Perhaps each poem, like the sea-coast of Bohemia, is an
     horizon which effects a standstill? To read Celan's poetry
     is to wonder what to make of it. Asked after, our
     understanding may stall in its answer, but the possibility,
     like the necessity, of reading and translating nonetheless
And the rest of that passage is significant both in allowing the difficulty and in opening a window on to it.
He wasn't in good health all those years in Paris, not balanced in himself, and he ended by drowning himself in the Seine. There is not much from behind the scenes, as it were, by way of talks, letters, diaries. His exchange of letters with Nelly Sachs, both of them in exile, is an opening on to his life and to hers, which does and does not give us much really about either of them, that necessitates the poems. [Perhaps more letters, to others, have yet to be translated]. It is perhaps more to the point to receive the poems as secrets shared and impossible to share.
Having begun by saying there have been other translations of some of these poems, to be able to compare translations is a blessing, and to have the whole of 'Schneepart' translated is no small thing. Included in the book there is more, listed as 'Other poems (1968-69)'; the whole of the book represents Celan's last work, published after his death in 1970.
He was living out a history so disrupted, how could 'making sense' even be thought possible, more like obscene even. At the same time he was in possession of that long history by way of the Bible and of rabbinic literature and tradition, ambivalent, too, about this very tradition; of the grappling with hard questions.
I know Celan is important to me and I cannot say coherently why. A short poem (as from Fairley):

     in which I'll have
     been guest, a name,
     sweated down from the wall
     up which a wound licks.

Felstiner's translation is not very different; Hamburger's, too, but with an opening line differently nuanced ('WORLD TO BE STUTTERED BY HEART'). The poem is in the first person, maybe Celan's, maybe taking on a voice. 'Guest' - the 'I' has been a visitor (why Felstiner and Hamburger have 'a guest' and Fairley has simply 'guest' I don't know). Does the world cause the stammer/the stutter? The final two lines can be guessed at as conveying terror, nightmare; but how can I know what it was for Celan to find and write them?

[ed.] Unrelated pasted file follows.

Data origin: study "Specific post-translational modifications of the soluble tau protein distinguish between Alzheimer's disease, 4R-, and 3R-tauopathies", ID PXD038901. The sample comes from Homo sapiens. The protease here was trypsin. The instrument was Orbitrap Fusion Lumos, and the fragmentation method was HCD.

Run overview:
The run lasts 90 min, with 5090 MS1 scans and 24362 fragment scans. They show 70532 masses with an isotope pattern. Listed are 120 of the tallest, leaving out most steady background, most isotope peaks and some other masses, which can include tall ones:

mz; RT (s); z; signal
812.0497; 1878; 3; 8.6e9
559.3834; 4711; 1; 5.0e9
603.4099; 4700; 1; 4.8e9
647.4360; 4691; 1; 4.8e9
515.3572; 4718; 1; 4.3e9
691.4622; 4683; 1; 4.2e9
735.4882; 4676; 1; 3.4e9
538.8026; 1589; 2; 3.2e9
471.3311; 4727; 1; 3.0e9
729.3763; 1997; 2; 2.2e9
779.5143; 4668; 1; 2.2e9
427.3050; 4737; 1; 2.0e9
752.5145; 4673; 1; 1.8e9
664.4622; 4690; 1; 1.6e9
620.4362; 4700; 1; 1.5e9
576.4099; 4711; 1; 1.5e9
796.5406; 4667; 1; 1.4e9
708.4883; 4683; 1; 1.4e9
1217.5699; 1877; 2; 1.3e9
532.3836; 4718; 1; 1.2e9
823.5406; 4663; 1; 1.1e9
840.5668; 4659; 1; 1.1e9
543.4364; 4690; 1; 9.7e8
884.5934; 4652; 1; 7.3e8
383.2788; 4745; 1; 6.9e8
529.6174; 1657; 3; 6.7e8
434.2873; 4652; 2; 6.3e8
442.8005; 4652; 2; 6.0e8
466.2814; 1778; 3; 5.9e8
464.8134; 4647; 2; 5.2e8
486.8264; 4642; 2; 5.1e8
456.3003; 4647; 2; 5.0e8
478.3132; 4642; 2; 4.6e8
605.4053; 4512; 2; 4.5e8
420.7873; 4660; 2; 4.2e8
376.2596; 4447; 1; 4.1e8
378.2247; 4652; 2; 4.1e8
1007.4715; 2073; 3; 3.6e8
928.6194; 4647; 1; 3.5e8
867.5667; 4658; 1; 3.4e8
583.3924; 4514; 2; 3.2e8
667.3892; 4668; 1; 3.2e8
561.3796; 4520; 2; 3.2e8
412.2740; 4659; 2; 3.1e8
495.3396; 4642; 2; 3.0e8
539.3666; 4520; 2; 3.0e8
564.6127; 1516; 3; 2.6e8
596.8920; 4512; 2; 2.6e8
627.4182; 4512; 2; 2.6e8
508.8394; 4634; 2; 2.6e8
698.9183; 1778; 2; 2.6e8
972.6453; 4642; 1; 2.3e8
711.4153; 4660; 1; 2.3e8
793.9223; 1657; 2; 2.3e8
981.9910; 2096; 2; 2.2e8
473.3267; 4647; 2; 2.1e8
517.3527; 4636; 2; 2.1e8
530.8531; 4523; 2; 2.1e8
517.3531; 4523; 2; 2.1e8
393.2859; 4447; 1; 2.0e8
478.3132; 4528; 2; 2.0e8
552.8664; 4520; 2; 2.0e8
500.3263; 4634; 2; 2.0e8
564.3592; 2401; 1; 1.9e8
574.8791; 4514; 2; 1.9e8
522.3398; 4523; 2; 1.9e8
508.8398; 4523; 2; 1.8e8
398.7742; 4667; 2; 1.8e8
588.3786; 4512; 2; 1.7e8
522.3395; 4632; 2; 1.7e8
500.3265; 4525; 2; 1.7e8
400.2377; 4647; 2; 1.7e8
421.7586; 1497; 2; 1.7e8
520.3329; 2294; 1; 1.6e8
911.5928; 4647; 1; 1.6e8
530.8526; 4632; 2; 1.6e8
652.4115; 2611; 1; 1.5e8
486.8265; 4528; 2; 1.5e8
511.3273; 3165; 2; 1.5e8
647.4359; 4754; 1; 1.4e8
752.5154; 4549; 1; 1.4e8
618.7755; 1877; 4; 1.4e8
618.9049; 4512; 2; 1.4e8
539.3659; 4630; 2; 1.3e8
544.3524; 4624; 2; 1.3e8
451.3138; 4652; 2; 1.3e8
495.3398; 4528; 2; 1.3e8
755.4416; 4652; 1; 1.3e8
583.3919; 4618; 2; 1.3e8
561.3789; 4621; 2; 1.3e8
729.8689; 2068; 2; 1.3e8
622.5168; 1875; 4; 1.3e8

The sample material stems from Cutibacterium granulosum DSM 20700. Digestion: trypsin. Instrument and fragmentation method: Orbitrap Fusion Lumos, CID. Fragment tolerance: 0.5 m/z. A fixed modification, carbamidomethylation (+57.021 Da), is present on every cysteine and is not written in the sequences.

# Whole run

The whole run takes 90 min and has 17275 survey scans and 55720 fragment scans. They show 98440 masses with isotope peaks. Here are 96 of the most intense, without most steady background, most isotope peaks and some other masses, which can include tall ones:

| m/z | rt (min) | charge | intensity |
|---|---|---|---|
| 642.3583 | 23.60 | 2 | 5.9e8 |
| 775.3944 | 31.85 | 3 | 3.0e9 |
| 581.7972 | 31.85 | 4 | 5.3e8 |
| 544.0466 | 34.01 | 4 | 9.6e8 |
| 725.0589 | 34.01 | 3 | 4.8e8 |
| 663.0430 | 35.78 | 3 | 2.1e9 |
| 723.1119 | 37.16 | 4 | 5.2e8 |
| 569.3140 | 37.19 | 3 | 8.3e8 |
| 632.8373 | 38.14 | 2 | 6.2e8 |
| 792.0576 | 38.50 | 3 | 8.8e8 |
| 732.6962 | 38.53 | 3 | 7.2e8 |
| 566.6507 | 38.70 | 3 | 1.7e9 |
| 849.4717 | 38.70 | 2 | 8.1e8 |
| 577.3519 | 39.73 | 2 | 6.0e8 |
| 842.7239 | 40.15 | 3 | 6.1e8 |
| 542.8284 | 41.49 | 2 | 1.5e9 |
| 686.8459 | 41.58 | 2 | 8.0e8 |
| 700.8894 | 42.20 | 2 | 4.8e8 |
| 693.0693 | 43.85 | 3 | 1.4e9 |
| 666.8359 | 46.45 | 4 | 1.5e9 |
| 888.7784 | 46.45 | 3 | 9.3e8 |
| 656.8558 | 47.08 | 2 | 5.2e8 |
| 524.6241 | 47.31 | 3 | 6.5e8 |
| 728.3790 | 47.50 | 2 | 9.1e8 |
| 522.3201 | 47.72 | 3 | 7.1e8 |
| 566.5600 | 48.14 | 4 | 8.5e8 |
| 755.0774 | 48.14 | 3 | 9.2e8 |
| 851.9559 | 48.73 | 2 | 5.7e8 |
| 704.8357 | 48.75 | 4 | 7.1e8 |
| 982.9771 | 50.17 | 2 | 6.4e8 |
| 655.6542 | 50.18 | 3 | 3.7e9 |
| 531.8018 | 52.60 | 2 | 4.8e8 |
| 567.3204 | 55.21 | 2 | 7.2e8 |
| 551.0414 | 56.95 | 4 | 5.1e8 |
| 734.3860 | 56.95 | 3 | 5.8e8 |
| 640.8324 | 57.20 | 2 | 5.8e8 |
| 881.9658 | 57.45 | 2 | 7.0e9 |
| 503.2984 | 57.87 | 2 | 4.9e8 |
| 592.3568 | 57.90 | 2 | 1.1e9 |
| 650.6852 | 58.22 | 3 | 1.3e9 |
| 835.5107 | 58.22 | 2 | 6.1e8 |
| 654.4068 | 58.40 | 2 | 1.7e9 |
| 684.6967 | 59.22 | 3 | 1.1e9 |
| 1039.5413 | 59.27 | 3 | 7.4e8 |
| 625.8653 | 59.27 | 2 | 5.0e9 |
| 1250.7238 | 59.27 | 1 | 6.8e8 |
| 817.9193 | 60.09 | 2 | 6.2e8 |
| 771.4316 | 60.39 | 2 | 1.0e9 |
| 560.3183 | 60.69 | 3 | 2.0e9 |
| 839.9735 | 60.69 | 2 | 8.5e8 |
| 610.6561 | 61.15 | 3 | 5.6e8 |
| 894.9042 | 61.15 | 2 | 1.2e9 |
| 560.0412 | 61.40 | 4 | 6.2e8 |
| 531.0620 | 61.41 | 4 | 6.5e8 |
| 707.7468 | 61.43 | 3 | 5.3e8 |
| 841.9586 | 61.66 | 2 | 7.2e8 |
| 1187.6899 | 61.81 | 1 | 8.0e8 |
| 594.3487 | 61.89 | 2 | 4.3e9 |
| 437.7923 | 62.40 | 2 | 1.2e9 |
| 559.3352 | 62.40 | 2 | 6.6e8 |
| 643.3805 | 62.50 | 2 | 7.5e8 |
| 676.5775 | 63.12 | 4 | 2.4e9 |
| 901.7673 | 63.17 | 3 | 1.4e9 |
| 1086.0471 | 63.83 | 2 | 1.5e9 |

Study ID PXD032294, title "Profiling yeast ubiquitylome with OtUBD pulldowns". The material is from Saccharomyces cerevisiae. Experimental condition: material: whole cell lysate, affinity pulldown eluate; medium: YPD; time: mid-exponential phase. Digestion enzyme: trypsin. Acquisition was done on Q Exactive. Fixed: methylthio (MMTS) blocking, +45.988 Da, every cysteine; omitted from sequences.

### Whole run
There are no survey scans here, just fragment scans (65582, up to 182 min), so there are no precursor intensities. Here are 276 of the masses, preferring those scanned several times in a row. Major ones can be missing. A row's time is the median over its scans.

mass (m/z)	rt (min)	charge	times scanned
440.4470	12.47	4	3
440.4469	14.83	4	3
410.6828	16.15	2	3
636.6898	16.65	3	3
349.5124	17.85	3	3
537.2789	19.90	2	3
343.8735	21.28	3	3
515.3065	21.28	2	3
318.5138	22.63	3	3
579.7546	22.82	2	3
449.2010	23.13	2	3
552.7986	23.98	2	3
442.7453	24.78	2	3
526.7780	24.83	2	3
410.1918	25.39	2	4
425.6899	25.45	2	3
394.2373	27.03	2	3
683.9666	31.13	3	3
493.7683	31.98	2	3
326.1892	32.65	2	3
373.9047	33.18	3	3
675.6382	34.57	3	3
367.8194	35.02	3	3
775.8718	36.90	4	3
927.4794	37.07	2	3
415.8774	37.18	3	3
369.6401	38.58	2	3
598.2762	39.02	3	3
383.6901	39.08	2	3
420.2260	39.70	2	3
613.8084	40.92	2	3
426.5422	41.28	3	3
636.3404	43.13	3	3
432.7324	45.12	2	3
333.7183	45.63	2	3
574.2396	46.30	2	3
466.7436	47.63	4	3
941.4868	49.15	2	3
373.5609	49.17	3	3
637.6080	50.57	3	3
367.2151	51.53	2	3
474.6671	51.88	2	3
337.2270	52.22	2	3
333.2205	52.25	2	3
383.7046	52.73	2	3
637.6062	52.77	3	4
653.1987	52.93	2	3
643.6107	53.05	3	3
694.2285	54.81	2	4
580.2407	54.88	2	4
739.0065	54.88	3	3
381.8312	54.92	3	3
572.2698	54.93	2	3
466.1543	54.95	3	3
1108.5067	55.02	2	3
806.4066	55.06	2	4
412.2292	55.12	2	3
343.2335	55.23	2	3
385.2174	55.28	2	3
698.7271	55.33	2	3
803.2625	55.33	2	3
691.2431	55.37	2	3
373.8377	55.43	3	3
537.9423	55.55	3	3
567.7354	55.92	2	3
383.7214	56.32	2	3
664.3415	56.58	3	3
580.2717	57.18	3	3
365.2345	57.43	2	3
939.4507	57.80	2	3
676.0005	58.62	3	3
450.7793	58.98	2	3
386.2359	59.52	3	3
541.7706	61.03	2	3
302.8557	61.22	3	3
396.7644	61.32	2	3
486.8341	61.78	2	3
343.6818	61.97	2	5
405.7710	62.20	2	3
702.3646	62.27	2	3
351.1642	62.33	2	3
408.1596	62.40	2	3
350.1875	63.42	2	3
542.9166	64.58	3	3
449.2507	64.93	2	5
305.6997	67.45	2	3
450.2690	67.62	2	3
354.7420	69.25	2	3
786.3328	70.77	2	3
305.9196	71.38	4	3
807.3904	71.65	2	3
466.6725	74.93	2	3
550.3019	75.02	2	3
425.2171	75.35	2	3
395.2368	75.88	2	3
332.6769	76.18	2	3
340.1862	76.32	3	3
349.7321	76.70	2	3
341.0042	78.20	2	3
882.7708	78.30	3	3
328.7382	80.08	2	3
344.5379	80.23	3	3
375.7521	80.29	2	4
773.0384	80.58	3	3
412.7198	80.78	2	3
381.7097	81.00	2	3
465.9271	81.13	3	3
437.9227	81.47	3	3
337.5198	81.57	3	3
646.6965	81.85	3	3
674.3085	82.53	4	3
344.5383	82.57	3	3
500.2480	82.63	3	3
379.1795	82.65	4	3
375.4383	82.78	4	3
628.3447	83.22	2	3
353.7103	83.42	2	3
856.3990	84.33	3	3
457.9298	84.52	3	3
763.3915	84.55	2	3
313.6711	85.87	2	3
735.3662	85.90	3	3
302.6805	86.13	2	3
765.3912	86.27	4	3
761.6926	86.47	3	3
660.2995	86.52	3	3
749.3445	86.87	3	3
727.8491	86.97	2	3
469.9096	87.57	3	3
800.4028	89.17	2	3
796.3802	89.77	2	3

This 'How can I know?' if I meant it absolutely, would say poetry must be ordinarily comprehensible, in image routine, in language everyday, without discovery.
In her book, 'Economy of the Unlost, Reading Simonides of Keos with Paul Celan', 1999, Anne Carson [quoted in a review by Mark Glanville in The Jewish Quarterly online] says,

     For a poetÕs despair is not just personal; he despairs of
     the word and that implicates all our hopes. Every time a
     poet writes a poem he is asking the question, Do words
     hold good? And the answer has to be yes: it is the
     contrafactual condition upon which a poetÕs life depends.

Perhaps in Fairley's introduction I have read and forgotten, in Felstiner's other book, on Celan's life and work ('Paul Celan: Poet, Survivor, Jew', 1995); elsewhere in the 'Celan literature' I can find interpretive material for this poem; and as part of the discovery, so much the better. BUT the poem as naked poem gets a hold on one's imagination or it doesn't. I would be very surprised to find (and how could I?) that Celan himself was in total conscious control of what he was writing; surely he was discovering, risking, as we as readers discover and risk: the habit of informed imagination is what is vital to it.

Missed it again.

          © David Hart 2008